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History of Saskatchewan and The Old North West
Chapter XV - Laird's Administration and Councils, 1876-1881

David Laird—The Debt Owed Him by the West—Members of His Council—Livingstone, Swan River, the Provisional Capital— Humors of the Early Journals—Petitions for Schools—First Legislation of the Council—Indian Troubles, and Treaty Number Six—Territorial Budget—Transfer of Government to Battleford, 1877—The Civil Marriage Controversy—The Council Asks the Settlement of All Halfbreed Claims— Danger ok an Indian Outbreak—First Provision in Aid of Schools—Difficulties Regarding Electoral Districts—Dilatory Conduct of the Federal Authorities—Third Session of Council, 1879—Laird Resigns Supicrintendency of Indian Affairs—Newspaper Comment—Disappearance of the Buffalo —Appeal to Princess Louise—Disaffection of Beardy's Band— Delay in Forwarding Treaty Money—Volunteer Militia Company—Protests Against Federal Maladministration— Dewdney Becomes Indian Commissioner—First Electoral Districts Proclaimed—Constitutional Difficulties—Hard Times —Mail Service—Visits of Lord Dufferin and the Marquis of Lorne—Laird's Subsequent Career.

When, on October 7, 1876, the Honorable David Laird became Lieutenant-Governor of the North West Territories, a new era was opened alike in the government and the development of the West. Air. Laird was already well known to the public as a journalist and statesman. He had been a member of the Haythorne administration in Prince Edward Island, and was a delegate to Ottawa from the island colony when negotiations were undertaken for its entry into the Dominion. In 1873 be was elected to the House of Commons, and in Air. Mackenzie's administration he held the office of Minister of the Interior. In that capacity, as we have seen in a previous chapter, he had already played a very important part in relation to the negotiation of Indian treaties, especially the Treaty of Qu'Appelle. Mr. Laird was subject to his share of acrimonious party criticism, but now that the smoke of battle has cleared away it is agreed on all hands that there are few men who have given to the West services more characterized by fairness, breadth of sympathy, integrity and public spirit. The following paragraph is quoted from a well-known publicist who, though a political opponent, was cognizant of the problems confronting our first resident Governor:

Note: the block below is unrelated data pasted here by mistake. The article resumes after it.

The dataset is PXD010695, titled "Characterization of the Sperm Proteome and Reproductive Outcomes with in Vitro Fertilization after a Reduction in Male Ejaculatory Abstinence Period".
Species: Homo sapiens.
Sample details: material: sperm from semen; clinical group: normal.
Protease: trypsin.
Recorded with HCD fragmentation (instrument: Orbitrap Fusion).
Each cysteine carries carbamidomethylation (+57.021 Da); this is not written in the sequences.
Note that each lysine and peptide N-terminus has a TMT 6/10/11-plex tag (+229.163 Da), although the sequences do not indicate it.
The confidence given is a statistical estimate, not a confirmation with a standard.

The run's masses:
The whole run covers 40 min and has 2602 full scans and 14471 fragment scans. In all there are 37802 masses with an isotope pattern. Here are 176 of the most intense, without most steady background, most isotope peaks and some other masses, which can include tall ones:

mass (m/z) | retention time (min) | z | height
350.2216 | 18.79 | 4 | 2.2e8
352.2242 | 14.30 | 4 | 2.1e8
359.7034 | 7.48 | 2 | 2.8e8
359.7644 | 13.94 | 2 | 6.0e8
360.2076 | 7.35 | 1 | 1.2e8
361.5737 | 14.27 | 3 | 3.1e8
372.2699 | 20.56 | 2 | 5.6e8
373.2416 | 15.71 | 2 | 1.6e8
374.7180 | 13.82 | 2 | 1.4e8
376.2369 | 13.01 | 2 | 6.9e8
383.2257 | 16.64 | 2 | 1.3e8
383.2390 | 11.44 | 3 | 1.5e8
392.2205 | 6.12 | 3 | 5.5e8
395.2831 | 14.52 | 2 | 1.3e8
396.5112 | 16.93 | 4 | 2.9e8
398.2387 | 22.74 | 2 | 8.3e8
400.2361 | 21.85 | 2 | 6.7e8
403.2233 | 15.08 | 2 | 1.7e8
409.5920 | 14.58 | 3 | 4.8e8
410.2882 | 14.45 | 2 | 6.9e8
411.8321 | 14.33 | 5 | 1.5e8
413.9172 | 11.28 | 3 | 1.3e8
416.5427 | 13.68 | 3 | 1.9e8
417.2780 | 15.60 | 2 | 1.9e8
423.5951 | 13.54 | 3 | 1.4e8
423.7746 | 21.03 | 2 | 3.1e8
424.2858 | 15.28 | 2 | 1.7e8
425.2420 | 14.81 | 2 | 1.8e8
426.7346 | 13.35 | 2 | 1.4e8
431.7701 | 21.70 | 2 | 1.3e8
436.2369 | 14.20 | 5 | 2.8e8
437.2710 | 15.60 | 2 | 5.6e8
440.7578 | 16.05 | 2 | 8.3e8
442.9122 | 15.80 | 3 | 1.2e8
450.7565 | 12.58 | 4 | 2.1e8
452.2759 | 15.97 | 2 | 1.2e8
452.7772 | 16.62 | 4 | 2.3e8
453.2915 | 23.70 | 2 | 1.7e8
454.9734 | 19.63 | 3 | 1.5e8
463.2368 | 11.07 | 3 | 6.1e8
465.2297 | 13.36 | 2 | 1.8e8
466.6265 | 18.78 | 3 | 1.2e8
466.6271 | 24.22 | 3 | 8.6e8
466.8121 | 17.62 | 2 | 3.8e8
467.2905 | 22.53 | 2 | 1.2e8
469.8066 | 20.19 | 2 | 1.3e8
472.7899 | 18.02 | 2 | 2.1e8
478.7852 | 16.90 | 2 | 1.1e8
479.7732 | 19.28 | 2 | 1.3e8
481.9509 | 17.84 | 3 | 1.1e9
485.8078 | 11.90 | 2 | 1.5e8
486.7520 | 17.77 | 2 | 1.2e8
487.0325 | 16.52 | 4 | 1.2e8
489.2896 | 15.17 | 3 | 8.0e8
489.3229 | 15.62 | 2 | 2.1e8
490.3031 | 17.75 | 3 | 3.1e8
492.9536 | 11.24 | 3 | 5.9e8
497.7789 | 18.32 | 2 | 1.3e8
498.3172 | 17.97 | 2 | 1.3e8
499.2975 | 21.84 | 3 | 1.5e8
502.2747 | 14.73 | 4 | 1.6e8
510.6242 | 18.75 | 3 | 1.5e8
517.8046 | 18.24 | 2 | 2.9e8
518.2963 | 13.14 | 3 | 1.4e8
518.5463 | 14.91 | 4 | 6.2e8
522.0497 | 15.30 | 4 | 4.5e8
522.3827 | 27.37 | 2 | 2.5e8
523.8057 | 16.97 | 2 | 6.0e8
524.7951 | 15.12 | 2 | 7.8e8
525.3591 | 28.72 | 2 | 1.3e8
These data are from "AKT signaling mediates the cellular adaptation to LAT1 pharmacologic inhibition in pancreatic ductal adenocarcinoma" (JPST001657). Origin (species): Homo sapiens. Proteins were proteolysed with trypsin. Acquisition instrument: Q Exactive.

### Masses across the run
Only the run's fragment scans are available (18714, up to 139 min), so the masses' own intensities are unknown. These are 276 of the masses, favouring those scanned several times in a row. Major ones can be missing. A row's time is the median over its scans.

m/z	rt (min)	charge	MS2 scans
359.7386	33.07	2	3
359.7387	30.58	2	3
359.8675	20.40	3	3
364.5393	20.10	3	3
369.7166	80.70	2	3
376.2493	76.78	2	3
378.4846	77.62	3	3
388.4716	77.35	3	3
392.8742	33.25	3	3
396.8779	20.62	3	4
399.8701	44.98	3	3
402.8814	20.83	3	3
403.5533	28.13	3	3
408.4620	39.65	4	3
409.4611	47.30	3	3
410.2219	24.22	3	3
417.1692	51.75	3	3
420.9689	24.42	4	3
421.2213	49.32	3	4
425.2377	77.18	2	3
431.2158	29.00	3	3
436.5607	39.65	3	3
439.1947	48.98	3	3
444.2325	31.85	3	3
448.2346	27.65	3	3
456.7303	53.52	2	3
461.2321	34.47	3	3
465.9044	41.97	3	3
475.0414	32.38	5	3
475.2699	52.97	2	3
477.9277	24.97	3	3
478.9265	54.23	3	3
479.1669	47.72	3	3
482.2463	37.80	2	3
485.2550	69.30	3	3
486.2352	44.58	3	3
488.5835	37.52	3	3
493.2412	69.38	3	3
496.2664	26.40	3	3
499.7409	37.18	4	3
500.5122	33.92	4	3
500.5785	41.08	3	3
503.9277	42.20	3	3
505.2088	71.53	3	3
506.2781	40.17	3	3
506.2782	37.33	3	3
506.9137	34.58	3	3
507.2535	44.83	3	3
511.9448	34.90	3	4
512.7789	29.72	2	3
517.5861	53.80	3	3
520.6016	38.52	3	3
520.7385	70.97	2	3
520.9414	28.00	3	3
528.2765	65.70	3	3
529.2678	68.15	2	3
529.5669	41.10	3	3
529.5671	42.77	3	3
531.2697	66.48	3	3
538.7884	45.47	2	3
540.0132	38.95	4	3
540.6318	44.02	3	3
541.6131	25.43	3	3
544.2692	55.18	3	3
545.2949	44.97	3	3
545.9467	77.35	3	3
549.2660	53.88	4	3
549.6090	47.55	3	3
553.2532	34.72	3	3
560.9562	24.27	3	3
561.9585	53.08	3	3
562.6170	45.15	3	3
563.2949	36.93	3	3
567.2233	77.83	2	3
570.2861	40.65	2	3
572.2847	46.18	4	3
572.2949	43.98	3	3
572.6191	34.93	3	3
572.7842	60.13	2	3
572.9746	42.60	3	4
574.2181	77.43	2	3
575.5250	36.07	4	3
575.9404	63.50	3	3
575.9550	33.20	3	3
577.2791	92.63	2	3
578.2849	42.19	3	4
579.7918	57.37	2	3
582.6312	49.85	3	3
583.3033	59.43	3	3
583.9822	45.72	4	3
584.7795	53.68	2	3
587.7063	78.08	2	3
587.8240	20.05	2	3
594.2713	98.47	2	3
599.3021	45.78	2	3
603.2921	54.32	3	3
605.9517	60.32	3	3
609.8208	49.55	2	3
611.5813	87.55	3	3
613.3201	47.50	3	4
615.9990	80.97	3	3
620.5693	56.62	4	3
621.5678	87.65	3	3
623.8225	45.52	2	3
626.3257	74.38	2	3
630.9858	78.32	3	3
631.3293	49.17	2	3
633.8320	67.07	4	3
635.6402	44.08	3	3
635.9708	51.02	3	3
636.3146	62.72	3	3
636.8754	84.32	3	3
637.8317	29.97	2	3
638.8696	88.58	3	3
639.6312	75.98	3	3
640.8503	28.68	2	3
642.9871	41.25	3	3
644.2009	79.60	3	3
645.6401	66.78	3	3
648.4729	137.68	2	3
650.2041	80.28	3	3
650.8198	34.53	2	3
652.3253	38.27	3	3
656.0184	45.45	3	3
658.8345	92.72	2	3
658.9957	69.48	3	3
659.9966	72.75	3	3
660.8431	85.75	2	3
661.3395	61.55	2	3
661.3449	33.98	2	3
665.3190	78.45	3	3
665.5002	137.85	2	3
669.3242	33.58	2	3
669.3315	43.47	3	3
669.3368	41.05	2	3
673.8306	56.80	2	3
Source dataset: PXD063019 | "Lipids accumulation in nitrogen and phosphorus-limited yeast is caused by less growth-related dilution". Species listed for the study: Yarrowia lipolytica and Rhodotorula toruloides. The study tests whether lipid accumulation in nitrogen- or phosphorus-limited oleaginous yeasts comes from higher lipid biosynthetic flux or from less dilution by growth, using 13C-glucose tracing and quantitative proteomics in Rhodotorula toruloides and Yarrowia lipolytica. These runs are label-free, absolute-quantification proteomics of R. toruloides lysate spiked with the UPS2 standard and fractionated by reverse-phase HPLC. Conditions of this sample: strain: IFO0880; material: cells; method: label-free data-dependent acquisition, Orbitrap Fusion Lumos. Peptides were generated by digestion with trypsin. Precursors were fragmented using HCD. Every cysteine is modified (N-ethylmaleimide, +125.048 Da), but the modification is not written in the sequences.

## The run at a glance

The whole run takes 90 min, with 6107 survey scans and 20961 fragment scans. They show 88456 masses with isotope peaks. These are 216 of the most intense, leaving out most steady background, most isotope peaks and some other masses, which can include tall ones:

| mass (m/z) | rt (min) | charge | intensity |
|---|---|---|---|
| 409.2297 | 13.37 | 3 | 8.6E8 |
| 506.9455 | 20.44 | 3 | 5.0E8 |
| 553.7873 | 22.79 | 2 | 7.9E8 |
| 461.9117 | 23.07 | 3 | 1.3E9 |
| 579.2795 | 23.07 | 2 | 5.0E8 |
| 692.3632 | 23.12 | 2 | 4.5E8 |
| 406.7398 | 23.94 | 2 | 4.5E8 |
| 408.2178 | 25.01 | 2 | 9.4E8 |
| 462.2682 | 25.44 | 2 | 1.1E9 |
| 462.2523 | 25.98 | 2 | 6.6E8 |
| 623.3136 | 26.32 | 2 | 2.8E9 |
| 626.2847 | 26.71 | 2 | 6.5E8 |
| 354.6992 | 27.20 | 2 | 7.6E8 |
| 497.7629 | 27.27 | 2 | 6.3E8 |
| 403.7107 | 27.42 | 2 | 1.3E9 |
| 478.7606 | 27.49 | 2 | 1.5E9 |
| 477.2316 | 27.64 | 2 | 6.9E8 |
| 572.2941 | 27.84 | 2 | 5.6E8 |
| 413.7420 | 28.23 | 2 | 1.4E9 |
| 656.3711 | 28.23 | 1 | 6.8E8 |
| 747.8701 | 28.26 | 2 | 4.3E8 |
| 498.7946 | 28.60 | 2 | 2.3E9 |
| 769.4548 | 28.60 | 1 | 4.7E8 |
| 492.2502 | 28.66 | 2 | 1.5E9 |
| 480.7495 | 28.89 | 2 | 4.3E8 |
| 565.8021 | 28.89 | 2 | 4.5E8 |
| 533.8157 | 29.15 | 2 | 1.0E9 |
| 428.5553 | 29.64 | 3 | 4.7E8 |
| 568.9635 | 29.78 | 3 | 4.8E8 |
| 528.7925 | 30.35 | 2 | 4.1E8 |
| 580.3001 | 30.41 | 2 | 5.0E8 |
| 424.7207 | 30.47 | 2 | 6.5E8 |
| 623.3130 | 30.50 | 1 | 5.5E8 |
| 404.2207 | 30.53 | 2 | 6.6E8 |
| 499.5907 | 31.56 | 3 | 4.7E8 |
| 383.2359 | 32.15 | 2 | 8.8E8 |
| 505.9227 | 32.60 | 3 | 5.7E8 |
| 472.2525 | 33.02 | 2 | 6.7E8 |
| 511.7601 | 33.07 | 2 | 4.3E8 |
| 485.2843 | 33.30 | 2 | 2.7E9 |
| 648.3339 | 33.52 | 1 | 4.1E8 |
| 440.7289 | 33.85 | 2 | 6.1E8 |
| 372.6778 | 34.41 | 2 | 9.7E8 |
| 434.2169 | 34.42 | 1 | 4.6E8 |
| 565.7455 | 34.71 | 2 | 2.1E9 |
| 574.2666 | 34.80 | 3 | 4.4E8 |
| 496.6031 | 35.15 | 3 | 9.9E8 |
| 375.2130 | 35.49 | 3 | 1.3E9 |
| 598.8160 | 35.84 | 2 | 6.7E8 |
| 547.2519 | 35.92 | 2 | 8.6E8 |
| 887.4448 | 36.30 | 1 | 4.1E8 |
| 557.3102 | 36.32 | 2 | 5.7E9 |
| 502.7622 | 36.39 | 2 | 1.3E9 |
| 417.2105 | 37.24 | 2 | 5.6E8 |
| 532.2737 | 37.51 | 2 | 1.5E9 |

"Mr. Laird's position was far from being a sinecure. His time was taken up with receiving deputations of discontented and often defiant savages. His residence was the central figure of an Indian encampment, for his followers loved to observe and comment upon his every movement, and his kitchen was an Indian restaurant, where meals were served at all hours while the guests waited. To add to the pleasure of his environments, his actions and motives were misconstrued and misrepresented by some of the eastern newspapers, which were ready with their criticism despite the fact that they displayed a vast ignorance of everything pertaining to the North West in the very articles in which they censured the Lieutenant-Governor. The North West owes a great deal to Mr. Laird; more than can be realised by those who only know the country in the present conditions of established civilization and peace." 1

What may be termed an inside opinion of Mr. Laird's administration was expressed by Honorable Senator Forget, Lieutenant-Governor of Saskatchewan, when the corner-stone of the Legislative and Executive building of that province was laid on October 1909, by His Excellency, Earl Grey, then Governor-General of Canada. Honourable Mr. Forget who declared the stone well and truly laid, then remarked:

"Before resuming my seat I wish to say that it was the intention of the members of the Government of the Province to have the latter part of this ceremony, that is, the witnessing of the laying of this stone and the declaration of its being duly done, performed by the Honorable David Laird, first Lieutenant-Governor of the North West Territories, of which this Province was then a part. The connection of the Honorable Mr. Laird with the events of those early days and the very great services rendered by him to the whole West in those difficult times eminently entitled him to this privilege. We therefore deeply regret his inability to be present here on this interesting day. Personally, having had the advantage as his secretary during the whole of his term of office of living in his close intimacy, I was in consequence in a position to know and fully appreciate his worth to the country as an administrator. For these and other personal reasons I particularly deplore his not being with us."